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Possible Duplicate:
<: cannot begin a template argument list

Did you know that

int a<:10:>;

is equivalent to

int a[10];


I was writing some piece of code, where in I have a global namespace and a restricted namespace, say NS1 for now. I have a class called Module in my global namespace and I import some other libraries in NS1, which have a class called Module too. I was trying to create a std::list of my Module, i.e. ::Module inside a function in NS1 and doing so, I got this compilation error

std::list<::Module*> &myModule;

genllvm.cpp:60:11: error: ‘<::’ cannot begin a template-argument list
./genllvm.cpp:60:11: note: ‘<:’ is an alternate spelling for ‘[’. Insert whitespace between ‘<’ and ‘::’
./genllvm.cpp:60:11: note: (if you use ‘-fpermissive’ G++ 

What is the significance of this "<:" syntax?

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marked as duplicate by Paul R, R. Martinho Fernandes, MSalters, dmckee, ChrisF Dec 3 '11 at 16:40

This question has been asked before and already has an answer. If those answers do not fully address your question, please ask a new question.

They're called digraphs. There are also trigraphs like ??! being |. – Xeo Dec 1 '11 at 8:06
up vote 10 down vote accepted

Its call alternative tokens. C++ have several of them:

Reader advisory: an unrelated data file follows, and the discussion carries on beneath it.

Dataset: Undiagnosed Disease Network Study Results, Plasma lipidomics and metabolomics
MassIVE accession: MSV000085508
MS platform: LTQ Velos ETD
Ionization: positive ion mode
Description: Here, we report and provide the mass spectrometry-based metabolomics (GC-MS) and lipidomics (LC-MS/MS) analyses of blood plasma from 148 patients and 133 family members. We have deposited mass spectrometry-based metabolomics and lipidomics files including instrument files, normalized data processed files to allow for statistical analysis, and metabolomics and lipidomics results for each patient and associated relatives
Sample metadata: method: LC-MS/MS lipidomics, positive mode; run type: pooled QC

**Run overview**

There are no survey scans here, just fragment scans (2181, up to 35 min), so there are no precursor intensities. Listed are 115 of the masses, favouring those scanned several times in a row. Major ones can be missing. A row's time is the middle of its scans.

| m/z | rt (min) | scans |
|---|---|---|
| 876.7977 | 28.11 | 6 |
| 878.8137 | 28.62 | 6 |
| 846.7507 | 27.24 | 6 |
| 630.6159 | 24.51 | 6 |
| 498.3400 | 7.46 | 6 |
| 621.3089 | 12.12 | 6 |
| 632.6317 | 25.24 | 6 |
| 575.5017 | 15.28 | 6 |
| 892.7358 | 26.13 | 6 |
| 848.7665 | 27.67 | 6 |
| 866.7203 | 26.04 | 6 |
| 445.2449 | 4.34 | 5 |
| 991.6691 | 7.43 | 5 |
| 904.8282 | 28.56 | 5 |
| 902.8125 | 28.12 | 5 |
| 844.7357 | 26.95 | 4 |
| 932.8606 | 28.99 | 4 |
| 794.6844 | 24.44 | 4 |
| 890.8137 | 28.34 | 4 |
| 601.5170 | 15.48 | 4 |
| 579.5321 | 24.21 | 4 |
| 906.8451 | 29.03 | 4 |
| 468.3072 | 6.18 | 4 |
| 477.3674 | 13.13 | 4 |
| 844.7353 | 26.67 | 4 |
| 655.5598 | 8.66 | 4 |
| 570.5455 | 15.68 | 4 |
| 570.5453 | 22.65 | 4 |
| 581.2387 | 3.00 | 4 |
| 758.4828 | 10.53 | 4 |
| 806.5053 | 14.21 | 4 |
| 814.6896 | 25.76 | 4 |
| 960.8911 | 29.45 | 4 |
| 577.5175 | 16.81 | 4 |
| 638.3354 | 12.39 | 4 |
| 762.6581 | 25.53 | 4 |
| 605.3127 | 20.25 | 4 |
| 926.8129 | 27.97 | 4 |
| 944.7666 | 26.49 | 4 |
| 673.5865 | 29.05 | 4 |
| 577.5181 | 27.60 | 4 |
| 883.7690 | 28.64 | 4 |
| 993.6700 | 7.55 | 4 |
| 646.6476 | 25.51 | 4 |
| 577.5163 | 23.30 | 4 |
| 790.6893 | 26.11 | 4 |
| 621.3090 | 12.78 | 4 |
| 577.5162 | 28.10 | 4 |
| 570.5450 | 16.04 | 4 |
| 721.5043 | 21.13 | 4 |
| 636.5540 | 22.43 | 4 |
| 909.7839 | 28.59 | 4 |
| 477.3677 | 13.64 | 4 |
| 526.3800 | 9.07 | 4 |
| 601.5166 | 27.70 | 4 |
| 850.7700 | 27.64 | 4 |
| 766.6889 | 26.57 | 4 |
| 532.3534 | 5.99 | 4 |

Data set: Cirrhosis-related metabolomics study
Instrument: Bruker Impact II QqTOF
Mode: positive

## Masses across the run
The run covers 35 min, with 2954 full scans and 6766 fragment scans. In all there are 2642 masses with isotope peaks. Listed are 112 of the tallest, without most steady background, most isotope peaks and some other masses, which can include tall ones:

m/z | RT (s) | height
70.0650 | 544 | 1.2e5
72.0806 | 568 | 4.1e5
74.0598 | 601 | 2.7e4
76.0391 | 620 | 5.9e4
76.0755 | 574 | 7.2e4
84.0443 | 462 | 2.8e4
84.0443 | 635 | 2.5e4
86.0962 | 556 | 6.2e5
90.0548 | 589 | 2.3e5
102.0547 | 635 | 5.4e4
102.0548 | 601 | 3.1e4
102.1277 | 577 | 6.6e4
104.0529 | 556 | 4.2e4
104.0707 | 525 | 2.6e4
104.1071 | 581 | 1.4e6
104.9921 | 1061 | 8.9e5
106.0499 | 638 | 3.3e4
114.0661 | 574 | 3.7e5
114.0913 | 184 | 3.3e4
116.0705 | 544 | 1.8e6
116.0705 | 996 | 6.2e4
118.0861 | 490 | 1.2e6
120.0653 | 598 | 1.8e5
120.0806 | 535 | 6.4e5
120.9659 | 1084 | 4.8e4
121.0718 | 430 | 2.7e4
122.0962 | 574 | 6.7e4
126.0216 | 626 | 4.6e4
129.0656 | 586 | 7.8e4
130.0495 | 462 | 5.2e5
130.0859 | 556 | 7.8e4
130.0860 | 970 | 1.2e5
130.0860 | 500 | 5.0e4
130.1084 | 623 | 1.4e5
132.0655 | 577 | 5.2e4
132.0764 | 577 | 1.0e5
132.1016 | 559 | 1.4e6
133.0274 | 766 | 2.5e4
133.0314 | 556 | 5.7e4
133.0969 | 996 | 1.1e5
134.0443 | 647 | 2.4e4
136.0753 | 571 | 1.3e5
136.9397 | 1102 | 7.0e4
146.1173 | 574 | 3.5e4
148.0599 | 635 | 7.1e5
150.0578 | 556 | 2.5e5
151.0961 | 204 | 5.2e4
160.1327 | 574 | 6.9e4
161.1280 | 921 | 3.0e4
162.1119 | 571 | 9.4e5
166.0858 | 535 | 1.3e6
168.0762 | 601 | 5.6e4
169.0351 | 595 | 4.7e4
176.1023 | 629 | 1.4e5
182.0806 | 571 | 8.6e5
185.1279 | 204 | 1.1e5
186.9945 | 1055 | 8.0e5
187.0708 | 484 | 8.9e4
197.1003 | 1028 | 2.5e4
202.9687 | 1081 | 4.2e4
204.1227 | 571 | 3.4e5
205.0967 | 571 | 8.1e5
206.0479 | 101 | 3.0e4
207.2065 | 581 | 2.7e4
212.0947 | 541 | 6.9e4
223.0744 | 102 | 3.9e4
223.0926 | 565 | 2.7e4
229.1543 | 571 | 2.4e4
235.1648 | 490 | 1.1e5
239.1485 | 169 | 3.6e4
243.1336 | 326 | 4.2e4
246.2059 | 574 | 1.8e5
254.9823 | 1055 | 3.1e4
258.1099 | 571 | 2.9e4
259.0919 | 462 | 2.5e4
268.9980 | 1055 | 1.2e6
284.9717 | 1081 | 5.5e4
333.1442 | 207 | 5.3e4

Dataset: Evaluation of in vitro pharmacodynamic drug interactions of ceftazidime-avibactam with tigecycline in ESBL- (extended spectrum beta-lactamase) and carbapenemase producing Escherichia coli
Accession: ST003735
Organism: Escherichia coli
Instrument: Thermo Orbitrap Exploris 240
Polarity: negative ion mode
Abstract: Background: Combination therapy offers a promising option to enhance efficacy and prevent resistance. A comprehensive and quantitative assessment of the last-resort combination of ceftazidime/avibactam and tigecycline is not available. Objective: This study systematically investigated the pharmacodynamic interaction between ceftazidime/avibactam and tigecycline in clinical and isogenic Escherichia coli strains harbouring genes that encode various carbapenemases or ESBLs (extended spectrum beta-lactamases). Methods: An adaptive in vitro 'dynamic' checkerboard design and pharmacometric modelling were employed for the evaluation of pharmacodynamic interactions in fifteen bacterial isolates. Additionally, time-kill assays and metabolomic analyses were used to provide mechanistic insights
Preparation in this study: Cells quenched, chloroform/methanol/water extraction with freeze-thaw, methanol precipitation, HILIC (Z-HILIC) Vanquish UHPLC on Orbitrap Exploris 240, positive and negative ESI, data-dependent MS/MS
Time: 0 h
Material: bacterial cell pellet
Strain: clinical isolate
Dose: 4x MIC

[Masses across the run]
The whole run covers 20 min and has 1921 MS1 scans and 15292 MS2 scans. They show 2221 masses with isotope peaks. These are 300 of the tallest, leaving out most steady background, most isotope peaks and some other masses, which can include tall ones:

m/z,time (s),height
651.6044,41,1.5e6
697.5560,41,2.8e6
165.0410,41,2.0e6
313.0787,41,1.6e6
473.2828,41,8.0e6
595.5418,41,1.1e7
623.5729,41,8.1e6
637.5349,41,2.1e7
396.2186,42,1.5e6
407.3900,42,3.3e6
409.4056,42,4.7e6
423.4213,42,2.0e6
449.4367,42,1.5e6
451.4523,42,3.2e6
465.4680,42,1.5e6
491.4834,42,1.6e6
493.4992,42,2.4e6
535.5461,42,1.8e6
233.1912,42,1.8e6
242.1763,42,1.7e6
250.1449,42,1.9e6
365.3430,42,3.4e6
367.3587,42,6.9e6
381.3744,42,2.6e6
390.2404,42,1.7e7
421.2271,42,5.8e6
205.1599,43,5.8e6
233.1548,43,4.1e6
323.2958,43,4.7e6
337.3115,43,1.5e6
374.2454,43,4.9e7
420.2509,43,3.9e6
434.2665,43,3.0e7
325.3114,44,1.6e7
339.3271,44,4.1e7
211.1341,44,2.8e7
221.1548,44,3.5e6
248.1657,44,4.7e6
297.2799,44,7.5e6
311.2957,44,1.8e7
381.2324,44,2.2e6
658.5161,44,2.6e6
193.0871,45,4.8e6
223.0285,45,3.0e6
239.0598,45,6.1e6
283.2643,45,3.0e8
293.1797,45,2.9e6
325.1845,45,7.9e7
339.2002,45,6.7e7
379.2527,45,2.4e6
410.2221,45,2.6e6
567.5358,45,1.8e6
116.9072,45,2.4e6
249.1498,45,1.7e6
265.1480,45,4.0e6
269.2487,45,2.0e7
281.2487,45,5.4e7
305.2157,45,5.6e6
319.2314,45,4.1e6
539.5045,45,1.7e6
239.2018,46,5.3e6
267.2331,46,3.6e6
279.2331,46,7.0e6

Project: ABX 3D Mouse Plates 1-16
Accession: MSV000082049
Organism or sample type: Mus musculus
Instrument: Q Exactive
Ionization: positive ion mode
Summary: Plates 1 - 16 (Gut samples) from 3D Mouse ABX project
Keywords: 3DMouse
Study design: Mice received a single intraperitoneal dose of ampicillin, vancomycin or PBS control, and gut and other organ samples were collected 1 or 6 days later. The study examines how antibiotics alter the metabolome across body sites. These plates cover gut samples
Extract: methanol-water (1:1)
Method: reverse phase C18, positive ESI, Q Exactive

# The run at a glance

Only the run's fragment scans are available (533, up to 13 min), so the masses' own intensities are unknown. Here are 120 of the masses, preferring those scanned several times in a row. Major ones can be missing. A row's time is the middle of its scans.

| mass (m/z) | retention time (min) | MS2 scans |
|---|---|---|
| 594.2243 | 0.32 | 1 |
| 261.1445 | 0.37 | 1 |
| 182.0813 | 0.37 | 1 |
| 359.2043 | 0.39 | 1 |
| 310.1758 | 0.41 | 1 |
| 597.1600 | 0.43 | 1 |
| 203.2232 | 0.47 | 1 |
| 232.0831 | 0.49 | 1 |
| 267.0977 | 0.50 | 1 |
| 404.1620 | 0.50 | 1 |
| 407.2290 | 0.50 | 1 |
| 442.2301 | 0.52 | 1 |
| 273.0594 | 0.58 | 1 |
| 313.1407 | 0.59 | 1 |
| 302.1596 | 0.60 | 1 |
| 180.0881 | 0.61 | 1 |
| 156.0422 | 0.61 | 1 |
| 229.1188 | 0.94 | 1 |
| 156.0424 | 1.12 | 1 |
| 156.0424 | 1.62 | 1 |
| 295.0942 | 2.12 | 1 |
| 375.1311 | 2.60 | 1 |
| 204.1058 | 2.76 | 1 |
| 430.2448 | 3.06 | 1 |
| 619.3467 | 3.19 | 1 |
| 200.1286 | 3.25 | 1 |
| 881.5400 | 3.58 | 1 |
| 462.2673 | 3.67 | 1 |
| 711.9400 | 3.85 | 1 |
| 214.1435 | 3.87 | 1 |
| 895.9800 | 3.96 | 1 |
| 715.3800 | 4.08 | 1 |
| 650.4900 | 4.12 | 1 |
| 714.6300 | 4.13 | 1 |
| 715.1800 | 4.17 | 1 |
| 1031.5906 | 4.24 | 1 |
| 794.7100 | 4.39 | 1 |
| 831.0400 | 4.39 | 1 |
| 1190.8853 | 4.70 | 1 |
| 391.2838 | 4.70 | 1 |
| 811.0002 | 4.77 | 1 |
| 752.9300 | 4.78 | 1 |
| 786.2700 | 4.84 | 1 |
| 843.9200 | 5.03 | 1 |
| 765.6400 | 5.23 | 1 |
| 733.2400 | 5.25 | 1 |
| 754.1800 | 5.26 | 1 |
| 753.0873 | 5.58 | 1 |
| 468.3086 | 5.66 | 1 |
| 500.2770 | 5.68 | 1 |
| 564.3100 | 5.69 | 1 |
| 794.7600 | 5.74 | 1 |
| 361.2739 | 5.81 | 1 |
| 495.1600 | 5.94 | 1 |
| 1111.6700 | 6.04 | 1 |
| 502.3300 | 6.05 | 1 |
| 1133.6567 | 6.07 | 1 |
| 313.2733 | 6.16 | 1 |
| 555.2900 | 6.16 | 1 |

<%     {
 %>     }
 <:     [
 :>     ]
 %:     #
 %:%:   ##
 and    &&
 bitor  |
 or     ||
 xor    ˆ
 compl  ~
 bitand &
 and_eq &=
 or_eq  |=
 xor_eq ˆ=
 not    !
 not_eq !=

You can seen some of the alternative token consists of letters. So you can write if (a<b and b<c) in a compiler which can correctly handle them. Their existence is for lack of symbols in keyboards or character sets. The alternative tokens are never replaced with the primary one (unlike trigraphs), but them behave the same as the primary one.

However, C++0x require special treatment for <:: (2.5p3):

Otherwise, if the next three characters are <:: and the subsequent character is neither : nor >, the < is treated as a preprocessor token by itself and not as the first character of the alternative token <:.

So that SomeTemplate<::SomeClass> can be correctly handled.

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+ for the c++11 insight – Johannes Schaub - litb Dec 1 '11 at 8:22

It's for charsets that don't have [.

§6.4.6-3 (C99)

In all aspects of the language, the six tokens

<: :> <% %> %: %:%:

behave, respectively, the same as the six tokens

[  ]  {  }  #  ##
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Or probably more for charsets who lacks them.Back in the days of 7-bit charsets. {}[]\ and a few others were often replaced with locale specific umlauts. To not have to write aä2å when using a Swedish computer you could use the alernate form a<:2:> in C ( a(.2.) in Pascal) which is at least slightly more readable. – Fredrik Dec 1 '11 at 8:12
@Fredrik Absolutely awesome info. – cnicutar Dec 1 '11 at 8:24
Thanks. I was however slightly wrong. a[2] would have been aÄ2Å, not aä2å. But that's just boring details :-) – Fredrik Dec 1 '11 at 11:41

It's a mostly historic thing to deal with terminal and code page limitations.

Read the short Wikipedia article on digraphs and trigraphs.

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It's called digraph. It was used for when terminals didn't have some of the characters used by C.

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